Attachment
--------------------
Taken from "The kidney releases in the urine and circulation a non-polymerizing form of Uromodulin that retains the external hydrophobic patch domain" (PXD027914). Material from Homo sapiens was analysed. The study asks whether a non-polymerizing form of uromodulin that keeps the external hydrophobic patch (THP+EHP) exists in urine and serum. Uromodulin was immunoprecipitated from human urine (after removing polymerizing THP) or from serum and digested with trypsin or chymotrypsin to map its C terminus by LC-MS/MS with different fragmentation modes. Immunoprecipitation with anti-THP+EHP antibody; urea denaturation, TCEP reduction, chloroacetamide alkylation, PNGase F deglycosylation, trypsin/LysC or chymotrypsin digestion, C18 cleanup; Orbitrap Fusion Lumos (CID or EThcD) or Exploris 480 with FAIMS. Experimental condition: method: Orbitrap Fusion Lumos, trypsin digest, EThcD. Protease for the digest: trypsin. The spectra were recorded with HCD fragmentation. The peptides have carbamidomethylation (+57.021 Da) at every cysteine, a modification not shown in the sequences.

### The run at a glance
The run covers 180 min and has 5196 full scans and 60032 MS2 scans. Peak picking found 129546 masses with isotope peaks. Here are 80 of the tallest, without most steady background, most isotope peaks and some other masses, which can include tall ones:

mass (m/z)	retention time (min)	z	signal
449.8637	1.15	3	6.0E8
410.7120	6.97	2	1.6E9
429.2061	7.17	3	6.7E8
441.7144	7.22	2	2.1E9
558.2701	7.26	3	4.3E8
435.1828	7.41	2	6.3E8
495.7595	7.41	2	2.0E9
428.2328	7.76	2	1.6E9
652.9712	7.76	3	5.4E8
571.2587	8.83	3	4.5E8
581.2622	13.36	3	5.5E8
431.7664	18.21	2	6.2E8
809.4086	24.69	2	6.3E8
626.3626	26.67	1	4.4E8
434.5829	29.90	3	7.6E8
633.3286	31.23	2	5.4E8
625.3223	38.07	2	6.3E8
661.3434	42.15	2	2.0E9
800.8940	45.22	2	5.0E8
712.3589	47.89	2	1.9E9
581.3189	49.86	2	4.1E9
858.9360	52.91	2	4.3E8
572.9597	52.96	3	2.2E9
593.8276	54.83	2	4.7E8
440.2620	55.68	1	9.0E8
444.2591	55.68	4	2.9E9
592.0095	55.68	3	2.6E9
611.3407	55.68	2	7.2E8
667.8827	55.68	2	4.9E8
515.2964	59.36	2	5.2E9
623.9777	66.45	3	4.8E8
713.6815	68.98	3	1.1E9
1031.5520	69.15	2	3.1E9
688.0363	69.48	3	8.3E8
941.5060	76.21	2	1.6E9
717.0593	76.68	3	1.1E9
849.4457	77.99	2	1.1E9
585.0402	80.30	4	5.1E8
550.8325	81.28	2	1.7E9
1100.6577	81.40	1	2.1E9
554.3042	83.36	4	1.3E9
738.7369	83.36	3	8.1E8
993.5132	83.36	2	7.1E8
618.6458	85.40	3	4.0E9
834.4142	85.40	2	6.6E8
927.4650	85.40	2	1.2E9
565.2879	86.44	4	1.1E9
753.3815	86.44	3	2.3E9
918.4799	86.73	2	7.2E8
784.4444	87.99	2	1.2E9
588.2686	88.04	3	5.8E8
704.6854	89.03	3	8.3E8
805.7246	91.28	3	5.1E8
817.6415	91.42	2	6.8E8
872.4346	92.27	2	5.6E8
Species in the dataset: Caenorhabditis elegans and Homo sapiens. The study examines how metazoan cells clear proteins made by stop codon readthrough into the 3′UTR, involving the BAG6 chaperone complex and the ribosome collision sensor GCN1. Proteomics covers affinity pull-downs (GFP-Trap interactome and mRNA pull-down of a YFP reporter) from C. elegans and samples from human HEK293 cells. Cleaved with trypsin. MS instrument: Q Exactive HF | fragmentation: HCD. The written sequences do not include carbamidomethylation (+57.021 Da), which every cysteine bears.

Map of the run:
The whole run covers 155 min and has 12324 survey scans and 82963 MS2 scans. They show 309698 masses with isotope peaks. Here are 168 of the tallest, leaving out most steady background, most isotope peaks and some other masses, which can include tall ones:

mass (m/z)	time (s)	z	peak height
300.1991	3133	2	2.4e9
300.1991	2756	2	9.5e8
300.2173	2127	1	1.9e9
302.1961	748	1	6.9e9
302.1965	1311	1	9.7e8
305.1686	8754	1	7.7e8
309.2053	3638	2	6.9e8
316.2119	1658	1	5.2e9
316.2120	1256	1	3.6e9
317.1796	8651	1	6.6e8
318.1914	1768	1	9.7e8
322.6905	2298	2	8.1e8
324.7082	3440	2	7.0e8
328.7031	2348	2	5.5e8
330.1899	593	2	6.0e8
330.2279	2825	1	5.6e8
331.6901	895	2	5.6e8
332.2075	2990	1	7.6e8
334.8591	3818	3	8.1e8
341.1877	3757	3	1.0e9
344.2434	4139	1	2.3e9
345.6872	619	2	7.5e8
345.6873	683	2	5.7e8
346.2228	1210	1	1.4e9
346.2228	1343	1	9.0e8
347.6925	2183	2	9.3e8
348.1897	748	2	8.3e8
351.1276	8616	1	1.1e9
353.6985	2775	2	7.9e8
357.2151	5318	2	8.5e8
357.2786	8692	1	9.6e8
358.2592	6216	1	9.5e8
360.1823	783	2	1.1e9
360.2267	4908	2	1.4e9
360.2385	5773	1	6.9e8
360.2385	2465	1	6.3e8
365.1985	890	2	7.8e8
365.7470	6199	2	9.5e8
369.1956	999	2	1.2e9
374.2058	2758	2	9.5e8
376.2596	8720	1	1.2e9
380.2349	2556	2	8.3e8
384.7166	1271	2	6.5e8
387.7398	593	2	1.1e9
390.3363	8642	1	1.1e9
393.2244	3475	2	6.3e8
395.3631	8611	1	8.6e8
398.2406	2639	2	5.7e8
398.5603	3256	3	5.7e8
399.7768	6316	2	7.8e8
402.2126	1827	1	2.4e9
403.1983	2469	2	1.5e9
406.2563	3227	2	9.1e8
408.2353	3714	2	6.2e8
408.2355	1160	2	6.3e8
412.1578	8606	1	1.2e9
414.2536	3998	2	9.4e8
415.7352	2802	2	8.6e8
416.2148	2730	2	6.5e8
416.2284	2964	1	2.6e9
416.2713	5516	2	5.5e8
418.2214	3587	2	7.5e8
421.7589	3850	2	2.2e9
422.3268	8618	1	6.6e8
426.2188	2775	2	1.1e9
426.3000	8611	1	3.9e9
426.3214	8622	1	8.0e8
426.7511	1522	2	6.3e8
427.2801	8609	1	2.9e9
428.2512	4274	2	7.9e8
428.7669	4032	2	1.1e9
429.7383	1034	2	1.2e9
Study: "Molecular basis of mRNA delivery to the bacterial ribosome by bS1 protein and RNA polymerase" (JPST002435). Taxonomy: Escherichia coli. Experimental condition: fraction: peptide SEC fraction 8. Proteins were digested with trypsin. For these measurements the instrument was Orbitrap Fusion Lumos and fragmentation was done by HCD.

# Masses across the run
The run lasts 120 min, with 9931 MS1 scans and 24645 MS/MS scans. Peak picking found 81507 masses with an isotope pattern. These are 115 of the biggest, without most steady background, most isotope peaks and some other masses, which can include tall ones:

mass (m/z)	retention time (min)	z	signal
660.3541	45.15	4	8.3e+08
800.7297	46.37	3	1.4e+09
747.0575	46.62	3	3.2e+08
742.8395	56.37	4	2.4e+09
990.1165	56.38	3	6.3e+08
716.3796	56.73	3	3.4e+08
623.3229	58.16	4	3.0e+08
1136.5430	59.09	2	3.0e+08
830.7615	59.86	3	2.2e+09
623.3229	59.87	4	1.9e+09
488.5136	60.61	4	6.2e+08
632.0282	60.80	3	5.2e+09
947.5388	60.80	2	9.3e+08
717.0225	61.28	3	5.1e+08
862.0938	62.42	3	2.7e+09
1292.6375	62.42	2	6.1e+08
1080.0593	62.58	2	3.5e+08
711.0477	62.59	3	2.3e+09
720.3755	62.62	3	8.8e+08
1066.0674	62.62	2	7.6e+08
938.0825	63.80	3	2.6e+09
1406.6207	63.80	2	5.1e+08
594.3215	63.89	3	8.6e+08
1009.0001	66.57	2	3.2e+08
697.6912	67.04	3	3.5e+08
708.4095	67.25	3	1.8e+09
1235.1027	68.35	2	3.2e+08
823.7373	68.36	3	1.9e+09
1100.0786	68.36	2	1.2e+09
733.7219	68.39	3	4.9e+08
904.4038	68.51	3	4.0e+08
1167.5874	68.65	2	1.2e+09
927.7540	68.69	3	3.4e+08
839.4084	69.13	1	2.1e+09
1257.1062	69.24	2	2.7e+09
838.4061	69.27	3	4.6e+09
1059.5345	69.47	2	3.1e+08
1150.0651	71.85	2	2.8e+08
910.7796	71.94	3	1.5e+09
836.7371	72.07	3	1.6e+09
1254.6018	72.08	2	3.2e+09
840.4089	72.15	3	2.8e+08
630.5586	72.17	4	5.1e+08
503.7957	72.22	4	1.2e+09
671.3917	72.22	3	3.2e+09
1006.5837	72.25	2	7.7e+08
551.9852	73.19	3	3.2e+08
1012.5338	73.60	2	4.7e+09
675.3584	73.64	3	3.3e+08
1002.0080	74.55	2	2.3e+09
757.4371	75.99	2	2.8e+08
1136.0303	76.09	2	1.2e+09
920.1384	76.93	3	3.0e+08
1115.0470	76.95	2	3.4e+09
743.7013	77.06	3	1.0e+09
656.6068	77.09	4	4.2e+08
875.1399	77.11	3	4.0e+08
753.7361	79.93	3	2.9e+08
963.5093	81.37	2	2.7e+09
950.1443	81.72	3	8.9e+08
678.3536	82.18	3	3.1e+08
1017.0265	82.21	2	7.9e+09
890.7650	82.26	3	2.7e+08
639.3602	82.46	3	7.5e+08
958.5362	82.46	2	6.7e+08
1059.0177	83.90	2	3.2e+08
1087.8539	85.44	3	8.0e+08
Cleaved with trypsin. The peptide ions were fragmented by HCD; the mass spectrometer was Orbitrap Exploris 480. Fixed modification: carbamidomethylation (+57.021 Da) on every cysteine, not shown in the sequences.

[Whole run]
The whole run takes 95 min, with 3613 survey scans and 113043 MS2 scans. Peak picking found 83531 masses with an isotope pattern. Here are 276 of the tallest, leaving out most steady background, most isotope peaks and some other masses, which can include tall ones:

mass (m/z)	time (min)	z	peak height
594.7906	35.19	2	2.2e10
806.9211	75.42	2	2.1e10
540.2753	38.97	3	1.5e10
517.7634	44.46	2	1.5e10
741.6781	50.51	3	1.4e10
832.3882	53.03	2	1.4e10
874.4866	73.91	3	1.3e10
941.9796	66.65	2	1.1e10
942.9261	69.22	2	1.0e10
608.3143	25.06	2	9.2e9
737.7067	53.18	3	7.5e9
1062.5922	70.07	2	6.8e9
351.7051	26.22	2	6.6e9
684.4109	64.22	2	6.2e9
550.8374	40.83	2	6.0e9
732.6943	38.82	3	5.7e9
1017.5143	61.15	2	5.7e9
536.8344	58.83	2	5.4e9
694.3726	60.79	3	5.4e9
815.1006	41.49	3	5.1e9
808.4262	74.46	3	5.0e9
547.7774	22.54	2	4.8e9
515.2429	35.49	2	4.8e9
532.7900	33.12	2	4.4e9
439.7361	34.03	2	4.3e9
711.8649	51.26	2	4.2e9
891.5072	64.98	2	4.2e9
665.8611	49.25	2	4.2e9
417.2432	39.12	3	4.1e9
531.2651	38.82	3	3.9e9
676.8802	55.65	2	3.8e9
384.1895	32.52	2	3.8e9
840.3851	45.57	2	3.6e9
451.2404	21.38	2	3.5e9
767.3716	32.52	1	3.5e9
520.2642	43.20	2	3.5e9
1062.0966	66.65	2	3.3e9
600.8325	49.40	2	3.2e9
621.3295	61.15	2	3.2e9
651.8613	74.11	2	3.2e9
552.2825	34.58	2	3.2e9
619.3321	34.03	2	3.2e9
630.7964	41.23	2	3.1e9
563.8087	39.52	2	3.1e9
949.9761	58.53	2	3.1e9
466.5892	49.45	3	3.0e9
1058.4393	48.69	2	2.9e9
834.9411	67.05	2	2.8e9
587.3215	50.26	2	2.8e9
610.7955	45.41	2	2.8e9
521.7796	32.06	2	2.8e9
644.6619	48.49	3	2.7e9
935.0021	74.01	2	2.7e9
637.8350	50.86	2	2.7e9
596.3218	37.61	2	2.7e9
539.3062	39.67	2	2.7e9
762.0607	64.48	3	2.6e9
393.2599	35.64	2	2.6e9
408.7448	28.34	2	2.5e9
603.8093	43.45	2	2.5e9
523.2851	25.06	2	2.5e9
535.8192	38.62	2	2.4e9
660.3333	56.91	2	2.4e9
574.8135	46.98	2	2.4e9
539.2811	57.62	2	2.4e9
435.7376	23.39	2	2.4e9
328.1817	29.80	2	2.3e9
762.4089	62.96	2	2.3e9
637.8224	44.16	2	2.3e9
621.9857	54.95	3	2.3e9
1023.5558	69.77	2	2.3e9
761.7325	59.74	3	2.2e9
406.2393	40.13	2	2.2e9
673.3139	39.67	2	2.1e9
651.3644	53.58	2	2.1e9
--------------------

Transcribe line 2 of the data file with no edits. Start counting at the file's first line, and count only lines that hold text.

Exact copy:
### The run at a glance